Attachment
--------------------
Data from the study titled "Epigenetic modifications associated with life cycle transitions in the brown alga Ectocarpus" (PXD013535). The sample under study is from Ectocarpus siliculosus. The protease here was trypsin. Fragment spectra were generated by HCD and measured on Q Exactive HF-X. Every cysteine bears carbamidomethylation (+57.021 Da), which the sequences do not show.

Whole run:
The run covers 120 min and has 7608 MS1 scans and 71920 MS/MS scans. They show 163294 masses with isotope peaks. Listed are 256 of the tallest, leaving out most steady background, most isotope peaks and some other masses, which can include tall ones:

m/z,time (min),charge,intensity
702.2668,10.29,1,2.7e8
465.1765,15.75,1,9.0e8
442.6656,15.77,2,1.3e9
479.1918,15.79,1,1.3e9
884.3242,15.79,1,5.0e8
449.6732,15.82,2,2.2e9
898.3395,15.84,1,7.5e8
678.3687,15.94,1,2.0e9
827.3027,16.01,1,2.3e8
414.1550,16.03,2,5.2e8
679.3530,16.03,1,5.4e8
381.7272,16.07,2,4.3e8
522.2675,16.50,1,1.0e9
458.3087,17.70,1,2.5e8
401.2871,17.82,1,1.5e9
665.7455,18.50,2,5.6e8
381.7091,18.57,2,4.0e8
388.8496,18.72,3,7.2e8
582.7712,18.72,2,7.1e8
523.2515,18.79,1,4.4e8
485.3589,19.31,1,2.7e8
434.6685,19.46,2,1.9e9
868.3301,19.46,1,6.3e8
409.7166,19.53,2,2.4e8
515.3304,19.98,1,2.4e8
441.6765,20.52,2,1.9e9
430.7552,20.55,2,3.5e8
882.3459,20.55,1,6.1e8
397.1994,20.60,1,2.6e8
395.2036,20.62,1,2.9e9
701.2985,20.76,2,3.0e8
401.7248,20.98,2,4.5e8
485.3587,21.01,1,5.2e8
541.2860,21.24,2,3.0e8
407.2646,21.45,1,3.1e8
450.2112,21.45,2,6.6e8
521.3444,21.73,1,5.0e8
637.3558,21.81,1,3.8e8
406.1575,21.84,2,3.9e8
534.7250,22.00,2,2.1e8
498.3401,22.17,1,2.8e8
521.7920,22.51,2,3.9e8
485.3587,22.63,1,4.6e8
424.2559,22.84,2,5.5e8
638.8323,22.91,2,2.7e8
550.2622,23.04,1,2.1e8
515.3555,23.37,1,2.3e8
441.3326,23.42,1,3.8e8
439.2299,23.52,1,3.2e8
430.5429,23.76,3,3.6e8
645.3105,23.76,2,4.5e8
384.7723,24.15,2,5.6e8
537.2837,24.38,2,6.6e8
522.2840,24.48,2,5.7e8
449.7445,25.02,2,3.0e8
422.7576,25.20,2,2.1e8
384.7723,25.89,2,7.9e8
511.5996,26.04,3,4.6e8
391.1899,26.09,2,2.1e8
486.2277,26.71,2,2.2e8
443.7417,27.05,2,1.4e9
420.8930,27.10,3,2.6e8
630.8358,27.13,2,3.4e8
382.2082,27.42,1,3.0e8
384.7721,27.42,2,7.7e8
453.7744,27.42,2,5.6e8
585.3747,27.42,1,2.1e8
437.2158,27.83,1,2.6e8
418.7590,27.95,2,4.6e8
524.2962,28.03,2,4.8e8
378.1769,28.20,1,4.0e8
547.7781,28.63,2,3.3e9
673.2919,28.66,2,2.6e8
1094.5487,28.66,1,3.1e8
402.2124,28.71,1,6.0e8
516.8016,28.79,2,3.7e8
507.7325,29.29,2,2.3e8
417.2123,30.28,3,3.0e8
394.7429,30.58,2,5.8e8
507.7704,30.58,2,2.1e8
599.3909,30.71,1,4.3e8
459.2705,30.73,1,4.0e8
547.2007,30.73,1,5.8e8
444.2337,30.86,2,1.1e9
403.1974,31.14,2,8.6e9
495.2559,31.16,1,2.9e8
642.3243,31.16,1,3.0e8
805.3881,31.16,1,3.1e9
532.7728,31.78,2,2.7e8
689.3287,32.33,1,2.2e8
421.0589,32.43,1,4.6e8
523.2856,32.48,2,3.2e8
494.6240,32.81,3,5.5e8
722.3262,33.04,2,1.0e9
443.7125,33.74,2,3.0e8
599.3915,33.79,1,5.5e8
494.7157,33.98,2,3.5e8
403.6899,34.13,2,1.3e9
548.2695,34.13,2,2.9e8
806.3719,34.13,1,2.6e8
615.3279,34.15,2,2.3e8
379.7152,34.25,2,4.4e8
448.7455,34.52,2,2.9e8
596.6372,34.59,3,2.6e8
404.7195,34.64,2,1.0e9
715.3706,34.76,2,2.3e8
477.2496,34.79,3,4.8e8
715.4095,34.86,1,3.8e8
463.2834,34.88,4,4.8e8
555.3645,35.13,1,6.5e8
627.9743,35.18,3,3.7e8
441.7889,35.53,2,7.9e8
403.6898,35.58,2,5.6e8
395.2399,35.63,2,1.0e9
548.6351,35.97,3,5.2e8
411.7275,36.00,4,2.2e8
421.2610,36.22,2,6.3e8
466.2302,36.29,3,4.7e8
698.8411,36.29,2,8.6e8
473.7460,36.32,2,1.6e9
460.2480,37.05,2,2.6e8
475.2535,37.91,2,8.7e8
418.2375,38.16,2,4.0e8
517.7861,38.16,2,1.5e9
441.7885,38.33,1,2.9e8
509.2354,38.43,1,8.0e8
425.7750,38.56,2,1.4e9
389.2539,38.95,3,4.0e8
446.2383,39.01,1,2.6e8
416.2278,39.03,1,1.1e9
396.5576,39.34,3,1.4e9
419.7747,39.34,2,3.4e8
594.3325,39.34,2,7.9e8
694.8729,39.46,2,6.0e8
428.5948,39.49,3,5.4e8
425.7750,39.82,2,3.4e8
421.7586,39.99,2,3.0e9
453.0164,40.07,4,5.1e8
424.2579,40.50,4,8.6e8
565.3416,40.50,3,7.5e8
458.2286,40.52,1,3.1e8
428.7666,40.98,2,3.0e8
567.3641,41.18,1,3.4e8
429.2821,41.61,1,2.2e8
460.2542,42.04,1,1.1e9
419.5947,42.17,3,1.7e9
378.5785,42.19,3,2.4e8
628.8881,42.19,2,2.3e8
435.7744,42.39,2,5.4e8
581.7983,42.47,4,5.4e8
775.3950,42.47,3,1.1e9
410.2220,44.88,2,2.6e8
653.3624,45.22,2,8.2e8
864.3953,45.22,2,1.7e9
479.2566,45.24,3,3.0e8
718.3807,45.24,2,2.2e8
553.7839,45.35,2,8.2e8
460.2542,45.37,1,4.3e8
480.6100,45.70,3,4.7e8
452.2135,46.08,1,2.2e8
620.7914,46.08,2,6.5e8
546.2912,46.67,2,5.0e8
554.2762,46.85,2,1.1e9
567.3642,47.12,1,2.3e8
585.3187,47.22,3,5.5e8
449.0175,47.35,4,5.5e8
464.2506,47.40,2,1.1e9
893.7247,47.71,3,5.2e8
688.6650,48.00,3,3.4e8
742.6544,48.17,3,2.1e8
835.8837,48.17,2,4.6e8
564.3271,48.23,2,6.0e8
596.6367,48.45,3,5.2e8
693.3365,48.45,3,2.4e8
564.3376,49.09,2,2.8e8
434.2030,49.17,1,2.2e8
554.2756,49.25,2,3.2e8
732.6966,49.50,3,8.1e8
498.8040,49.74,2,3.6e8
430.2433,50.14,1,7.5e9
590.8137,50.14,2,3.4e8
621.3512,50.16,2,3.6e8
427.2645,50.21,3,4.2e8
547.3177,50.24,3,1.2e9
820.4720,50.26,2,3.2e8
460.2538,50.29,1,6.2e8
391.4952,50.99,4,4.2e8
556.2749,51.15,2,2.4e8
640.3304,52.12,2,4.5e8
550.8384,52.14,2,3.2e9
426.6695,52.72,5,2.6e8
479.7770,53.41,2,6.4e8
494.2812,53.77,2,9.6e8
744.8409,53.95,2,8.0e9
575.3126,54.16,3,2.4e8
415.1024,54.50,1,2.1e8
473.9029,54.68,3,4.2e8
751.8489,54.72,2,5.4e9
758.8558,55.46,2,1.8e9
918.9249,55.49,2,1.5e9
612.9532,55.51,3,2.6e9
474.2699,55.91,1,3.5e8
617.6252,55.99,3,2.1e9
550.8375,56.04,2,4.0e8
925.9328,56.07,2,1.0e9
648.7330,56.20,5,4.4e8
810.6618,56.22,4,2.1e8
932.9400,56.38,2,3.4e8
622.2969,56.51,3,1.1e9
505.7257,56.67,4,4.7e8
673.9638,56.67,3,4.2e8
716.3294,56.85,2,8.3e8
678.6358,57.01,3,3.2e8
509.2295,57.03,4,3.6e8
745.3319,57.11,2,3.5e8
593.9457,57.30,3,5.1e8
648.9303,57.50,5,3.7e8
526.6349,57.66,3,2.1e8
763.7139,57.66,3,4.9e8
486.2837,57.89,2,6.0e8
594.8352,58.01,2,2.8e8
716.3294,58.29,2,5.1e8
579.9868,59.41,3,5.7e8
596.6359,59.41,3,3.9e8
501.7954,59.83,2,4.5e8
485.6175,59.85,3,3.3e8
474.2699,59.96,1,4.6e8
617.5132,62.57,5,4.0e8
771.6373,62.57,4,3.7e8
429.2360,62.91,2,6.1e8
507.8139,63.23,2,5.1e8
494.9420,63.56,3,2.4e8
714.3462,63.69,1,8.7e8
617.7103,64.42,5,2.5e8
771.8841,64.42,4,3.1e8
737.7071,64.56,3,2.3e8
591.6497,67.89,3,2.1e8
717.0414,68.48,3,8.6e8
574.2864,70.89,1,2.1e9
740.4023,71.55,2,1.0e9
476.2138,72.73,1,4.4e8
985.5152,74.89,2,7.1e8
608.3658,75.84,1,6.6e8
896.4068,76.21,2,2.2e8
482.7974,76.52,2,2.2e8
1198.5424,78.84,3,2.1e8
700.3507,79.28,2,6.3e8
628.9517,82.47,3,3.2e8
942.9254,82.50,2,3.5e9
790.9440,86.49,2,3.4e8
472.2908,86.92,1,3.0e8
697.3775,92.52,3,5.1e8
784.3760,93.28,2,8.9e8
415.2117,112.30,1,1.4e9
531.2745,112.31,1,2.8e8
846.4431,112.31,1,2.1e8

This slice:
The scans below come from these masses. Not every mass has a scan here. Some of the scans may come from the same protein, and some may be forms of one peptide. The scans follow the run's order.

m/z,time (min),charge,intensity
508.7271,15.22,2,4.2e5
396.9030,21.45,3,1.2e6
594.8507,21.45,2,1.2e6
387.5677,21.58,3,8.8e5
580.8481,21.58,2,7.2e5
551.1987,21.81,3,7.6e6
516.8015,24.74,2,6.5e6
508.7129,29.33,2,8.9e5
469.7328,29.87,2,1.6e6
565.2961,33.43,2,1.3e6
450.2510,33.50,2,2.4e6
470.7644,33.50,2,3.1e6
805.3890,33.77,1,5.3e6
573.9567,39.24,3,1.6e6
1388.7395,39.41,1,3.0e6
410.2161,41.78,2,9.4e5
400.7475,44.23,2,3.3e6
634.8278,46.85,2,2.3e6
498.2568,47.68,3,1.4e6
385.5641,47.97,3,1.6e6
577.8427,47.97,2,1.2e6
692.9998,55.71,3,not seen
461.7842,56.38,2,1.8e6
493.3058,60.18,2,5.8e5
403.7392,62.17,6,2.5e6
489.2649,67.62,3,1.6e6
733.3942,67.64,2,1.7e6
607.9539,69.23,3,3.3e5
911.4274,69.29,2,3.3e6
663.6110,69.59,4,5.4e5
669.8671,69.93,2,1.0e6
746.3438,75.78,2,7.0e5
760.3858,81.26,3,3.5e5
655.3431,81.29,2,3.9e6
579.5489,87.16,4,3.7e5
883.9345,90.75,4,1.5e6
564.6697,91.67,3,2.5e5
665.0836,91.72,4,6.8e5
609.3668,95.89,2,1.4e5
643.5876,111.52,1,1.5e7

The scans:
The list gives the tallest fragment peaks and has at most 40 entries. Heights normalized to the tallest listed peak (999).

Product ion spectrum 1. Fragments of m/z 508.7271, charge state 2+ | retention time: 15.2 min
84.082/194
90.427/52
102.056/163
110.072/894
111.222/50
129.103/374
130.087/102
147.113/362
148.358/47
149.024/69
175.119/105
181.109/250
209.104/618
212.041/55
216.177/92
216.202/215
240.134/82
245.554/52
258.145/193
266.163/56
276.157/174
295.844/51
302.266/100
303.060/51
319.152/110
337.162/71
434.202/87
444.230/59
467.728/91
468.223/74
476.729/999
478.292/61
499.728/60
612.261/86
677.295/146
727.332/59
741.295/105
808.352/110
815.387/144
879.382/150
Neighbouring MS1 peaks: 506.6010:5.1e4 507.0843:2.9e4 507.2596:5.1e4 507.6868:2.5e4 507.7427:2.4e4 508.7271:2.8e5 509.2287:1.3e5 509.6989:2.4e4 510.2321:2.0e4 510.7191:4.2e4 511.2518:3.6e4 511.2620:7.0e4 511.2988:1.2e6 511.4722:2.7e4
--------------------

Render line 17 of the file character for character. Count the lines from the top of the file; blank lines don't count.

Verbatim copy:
522.2675,16.50,1,1.0e9